This is a petition to terminate a testamentary trust pursuant to EPTL 7-1.19. The trust was established under the will of a decedent, which was admitted to probate on January 23, 2004. Under her will, the testator left her residuary estate, consisting of her residence located at 2531 Ocean Avenue, Brooklyn, New York, in trust. The trustee was authorized to distribute the income to her daughters for their “maintenance, education, advancement, health, comfort or benefit, including but not limited to the need for a suitable residence of the two daughters.
Upon the death of the survivor of the two daughters, the trust terminates and the principal is distributed to the testator’s son, or, if he does not survive her sisters, to his children living at the testator’s death.
On February 18, 2005, the daughter entered into a contract to sell the Ocean Avenue property for $990,000. In April, 2005, the siblings entered into a stipulation allowing the sister to borrow $175,000, secured by a mortgage on the property, to enable her to buy another home. The mortgage was to be satisfied upon sale of the property and the amount used to satisfy the mortgage charged to the daughter’s share of the sales proceeds.
The guardian then recommended termination of the trust and sale of the property (the “stipulation”). The guardian ad litem recommended this course of action because her investigation revealed that the taxes on the property were in arrears and bills were unpaid; both sisters admitted to being unable to manage the property, claiming it was a financial burden and required too much upkeep; neither sister appeared to have steady income; and Stella expressed her desire to move to California to pursue an acting career.
The daughter never settled a decree or qualified as successor trustee, as required by the decision of the Court. She has now filed an amended petition” to terminate the trust and transfer the property to her and Stella upon paying the other beneficiaries (and the guardian ad litem’s fee) the amounts due them under the stipulation.
Although labeled an amended petition, the petitioner is actually bringing a new proceeding. The facts alleged in the new petition supporting the claim for relief are entirely different from the facts on which the decision in the prior proceeding was based. As a result, the matter was treated as a new proceeding and a separate filing fee charged.
The instant petition asks that the Court terminate the trust subject to the payments authorized in the stipulation in the prior proceeding. The petitioner now alleges that she and Stella wish to either improve the property, sell the property in the future or use the property, in whatever way they see fit as the beneficiaries of the Trust, without the requirement of future Court approval. This is not a valid basis to terminate a testamentary trust, even with the consent of all the beneficiaries.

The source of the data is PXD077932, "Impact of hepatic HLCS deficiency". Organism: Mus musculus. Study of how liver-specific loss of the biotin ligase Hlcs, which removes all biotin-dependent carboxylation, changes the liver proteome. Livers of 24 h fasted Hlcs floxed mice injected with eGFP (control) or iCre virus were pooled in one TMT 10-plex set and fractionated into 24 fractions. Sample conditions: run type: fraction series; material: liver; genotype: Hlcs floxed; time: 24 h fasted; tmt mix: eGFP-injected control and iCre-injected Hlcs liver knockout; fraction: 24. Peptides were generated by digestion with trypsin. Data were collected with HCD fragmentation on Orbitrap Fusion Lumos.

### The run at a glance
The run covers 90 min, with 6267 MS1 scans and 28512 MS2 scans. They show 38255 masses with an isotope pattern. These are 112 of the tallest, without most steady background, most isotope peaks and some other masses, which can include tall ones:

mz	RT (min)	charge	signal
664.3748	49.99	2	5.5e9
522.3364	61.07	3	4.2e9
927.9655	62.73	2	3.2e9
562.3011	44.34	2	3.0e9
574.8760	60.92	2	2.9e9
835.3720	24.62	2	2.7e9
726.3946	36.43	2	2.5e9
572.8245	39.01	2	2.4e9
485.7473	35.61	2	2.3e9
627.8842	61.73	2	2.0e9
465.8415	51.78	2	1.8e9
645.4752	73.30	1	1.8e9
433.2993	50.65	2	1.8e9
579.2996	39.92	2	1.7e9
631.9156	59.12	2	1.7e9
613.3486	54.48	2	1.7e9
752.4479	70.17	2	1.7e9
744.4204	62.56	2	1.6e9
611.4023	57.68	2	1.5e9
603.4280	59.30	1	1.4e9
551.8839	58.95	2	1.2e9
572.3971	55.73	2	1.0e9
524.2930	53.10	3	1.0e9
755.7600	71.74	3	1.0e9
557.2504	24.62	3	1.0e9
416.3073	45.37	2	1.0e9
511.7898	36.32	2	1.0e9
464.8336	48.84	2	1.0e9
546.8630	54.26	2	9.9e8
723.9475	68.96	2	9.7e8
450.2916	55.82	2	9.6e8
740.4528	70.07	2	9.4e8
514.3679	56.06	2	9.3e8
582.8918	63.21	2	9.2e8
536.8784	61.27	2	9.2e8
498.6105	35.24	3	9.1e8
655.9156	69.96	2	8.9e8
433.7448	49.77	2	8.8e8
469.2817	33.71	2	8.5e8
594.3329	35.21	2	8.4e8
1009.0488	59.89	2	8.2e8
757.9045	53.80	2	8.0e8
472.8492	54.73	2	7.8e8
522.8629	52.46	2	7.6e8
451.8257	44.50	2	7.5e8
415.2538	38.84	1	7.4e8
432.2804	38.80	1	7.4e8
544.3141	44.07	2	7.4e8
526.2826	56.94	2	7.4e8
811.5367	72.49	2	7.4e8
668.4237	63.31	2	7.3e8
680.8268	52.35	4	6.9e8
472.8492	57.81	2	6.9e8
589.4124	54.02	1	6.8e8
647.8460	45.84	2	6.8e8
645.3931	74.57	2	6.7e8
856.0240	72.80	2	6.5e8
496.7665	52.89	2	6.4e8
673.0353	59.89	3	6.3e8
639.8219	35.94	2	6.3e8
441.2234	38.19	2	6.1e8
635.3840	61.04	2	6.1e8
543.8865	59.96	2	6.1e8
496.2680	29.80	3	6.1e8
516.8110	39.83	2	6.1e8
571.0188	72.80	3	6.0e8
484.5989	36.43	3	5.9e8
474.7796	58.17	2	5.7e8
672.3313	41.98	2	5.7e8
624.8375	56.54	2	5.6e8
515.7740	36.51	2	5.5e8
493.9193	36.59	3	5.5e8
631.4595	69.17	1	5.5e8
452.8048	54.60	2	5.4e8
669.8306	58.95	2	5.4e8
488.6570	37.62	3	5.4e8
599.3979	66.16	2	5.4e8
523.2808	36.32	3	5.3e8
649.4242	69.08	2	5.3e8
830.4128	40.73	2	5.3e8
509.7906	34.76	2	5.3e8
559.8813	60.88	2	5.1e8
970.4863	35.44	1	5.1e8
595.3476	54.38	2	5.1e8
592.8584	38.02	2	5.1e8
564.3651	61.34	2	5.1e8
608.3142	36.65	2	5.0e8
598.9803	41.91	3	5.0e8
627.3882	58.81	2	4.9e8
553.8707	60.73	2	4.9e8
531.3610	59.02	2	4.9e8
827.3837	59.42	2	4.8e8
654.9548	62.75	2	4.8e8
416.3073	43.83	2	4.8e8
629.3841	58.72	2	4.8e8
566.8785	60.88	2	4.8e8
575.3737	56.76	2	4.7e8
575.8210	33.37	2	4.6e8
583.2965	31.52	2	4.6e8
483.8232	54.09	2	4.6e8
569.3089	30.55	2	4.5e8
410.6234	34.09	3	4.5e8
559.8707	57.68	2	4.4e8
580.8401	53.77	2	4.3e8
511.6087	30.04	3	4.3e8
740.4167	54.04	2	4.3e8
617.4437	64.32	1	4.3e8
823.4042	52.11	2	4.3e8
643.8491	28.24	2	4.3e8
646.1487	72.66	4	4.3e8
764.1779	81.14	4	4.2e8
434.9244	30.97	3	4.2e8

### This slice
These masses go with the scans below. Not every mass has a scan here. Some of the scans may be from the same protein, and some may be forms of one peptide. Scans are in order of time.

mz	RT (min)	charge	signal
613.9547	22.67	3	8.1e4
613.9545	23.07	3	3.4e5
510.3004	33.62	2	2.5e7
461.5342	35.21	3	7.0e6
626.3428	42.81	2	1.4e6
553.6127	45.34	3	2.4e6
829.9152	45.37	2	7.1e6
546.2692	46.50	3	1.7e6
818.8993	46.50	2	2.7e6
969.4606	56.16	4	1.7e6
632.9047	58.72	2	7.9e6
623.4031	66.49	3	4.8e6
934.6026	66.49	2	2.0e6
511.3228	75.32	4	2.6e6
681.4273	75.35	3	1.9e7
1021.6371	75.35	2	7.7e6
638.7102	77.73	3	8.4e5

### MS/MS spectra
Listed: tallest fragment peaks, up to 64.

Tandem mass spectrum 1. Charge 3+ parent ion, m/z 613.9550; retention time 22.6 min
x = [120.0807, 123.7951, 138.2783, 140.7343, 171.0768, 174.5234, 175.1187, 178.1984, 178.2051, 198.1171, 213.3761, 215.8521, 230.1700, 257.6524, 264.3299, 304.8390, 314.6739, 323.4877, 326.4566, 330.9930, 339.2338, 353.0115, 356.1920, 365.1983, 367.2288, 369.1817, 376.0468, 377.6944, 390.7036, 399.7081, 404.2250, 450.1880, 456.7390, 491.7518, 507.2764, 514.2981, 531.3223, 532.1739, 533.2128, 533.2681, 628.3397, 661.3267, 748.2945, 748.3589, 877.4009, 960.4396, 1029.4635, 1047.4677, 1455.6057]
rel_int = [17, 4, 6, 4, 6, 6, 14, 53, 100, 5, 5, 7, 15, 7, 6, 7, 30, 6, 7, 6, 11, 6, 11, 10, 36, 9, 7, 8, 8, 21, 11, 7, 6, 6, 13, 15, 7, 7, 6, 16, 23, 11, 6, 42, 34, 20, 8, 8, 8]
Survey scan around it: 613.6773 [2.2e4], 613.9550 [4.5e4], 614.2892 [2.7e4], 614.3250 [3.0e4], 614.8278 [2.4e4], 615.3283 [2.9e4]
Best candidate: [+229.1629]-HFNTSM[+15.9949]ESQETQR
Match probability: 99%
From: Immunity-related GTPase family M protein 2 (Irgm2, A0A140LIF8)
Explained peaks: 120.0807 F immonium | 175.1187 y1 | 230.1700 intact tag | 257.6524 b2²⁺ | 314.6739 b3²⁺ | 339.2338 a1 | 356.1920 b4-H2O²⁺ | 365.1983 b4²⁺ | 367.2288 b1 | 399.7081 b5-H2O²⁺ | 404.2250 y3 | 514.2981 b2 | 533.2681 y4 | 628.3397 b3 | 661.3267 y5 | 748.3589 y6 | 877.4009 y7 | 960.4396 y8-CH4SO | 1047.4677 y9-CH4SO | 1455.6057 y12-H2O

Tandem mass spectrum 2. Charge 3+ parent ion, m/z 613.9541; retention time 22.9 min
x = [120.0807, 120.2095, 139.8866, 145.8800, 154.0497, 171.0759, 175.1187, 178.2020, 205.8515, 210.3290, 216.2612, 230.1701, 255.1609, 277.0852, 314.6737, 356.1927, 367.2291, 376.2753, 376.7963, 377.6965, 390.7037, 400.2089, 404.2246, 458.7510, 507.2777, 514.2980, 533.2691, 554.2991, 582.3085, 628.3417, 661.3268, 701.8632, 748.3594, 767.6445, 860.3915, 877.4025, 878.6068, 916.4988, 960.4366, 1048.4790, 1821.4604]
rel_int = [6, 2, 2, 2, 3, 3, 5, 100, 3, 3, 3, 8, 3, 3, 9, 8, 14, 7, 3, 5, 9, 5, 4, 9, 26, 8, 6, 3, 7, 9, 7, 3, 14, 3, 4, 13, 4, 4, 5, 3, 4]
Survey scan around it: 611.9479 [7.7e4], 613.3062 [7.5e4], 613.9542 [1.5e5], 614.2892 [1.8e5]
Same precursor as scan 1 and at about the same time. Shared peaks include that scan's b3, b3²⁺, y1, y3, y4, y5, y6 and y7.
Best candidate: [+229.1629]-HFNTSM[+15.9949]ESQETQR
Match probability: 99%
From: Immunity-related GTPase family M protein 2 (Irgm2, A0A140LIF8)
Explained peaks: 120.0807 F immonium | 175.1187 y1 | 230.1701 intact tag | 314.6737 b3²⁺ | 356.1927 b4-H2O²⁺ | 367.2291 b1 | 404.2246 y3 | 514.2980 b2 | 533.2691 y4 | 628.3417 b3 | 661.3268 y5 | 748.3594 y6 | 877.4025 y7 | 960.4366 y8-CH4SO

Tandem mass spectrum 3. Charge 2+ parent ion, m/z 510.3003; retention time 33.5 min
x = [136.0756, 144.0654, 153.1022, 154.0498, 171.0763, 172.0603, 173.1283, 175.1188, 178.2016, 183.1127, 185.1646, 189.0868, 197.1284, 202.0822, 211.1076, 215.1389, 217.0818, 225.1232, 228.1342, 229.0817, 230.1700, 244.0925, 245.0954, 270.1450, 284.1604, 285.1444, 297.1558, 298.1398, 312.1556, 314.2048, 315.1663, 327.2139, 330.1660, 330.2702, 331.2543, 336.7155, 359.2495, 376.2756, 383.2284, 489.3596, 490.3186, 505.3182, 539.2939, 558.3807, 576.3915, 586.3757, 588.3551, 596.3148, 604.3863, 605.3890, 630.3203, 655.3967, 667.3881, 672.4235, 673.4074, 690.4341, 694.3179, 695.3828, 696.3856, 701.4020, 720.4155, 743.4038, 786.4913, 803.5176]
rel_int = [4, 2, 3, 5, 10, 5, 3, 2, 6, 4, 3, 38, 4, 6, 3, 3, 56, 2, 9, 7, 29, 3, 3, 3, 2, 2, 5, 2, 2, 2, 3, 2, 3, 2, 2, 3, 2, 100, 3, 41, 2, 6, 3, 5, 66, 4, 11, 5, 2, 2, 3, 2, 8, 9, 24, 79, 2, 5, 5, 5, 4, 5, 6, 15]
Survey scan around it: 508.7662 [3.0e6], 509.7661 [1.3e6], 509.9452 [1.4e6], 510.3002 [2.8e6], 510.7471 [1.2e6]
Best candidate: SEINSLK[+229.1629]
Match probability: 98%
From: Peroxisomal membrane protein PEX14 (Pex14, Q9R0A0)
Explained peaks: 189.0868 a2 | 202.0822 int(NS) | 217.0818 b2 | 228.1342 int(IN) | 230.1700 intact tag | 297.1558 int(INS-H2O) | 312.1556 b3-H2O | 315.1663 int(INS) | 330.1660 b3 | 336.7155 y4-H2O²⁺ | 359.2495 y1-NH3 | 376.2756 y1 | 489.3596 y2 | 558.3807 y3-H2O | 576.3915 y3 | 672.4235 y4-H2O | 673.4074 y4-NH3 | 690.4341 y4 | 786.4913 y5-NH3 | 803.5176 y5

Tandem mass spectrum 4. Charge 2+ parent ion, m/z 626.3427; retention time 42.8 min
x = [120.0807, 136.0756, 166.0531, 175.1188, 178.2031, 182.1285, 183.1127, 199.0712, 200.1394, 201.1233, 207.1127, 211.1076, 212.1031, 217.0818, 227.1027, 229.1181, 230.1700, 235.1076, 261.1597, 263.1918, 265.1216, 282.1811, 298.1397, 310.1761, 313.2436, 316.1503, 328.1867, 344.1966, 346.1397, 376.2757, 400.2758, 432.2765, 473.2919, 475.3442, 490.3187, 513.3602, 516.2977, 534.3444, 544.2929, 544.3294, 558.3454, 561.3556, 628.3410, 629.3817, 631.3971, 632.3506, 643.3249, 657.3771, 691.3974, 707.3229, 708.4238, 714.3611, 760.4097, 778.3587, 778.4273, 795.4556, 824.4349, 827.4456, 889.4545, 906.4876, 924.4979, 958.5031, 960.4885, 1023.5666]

A New York testamentary trust is an irrevocable expression of the testator’s intent, which is to be respected by the Court. “Its duration may not be foreshortened by judicial fiat or by act of the interested parties.” While EPTL 7-1.9 permits termination of a trust upon consent of all interested persons, the statute is limited to terminations during the lifetime of the settlor of the trust. Therefore, except in limited circumstances, a testamentary trust is indestructible.
In recognition of the difficulty of terminating a testamentary trust, the legislature enacted EPTL 7-1.19. L. 2004, ch. 359. EPTL 7-1.19 provides that the court may terminate a testamentary trust if it finds that: (1) the continuation of the trust is economically impracticable, (2) the express terms of the disposing instrument do not prohibit its early termination, and (3) such termination would not defeat the specified purpose of the trust and would be in the best interests of the beneficiaries.
The petition assumes that the stipulation in the prior proceeding is still effective to value the other beneficiaries’ interests. The general rule is that stipulations of settlement are judicially favored and will not be lightly set aside. This is based upon the public policy that, unless public policy is affronted, parties to a civil dispute are free to chart their own course.
In the instant case, there is a countervailing public policy, namely the Court’s responsibility to promote the testator’s testamentary intent as described in his or her will. In the prior proceeding, the Court found that the termination of the testamentary trust fell within the ambits of EPTL 7-1.19, so that the trust could be terminated. Under the facts of the case, therefore, the agreement of the beneficiaries on the distribution of the trust raised no public policy issues. In this proceeding, the petition fails to state a cause of action to terminate the trust.
Therefore, the agreement of the parties as to its distribution is irrelevant. Moreover, there is a question as to whether a stipulation that was never performed can be binding upon all of the parties. For all of the above reasons, the petition is denied.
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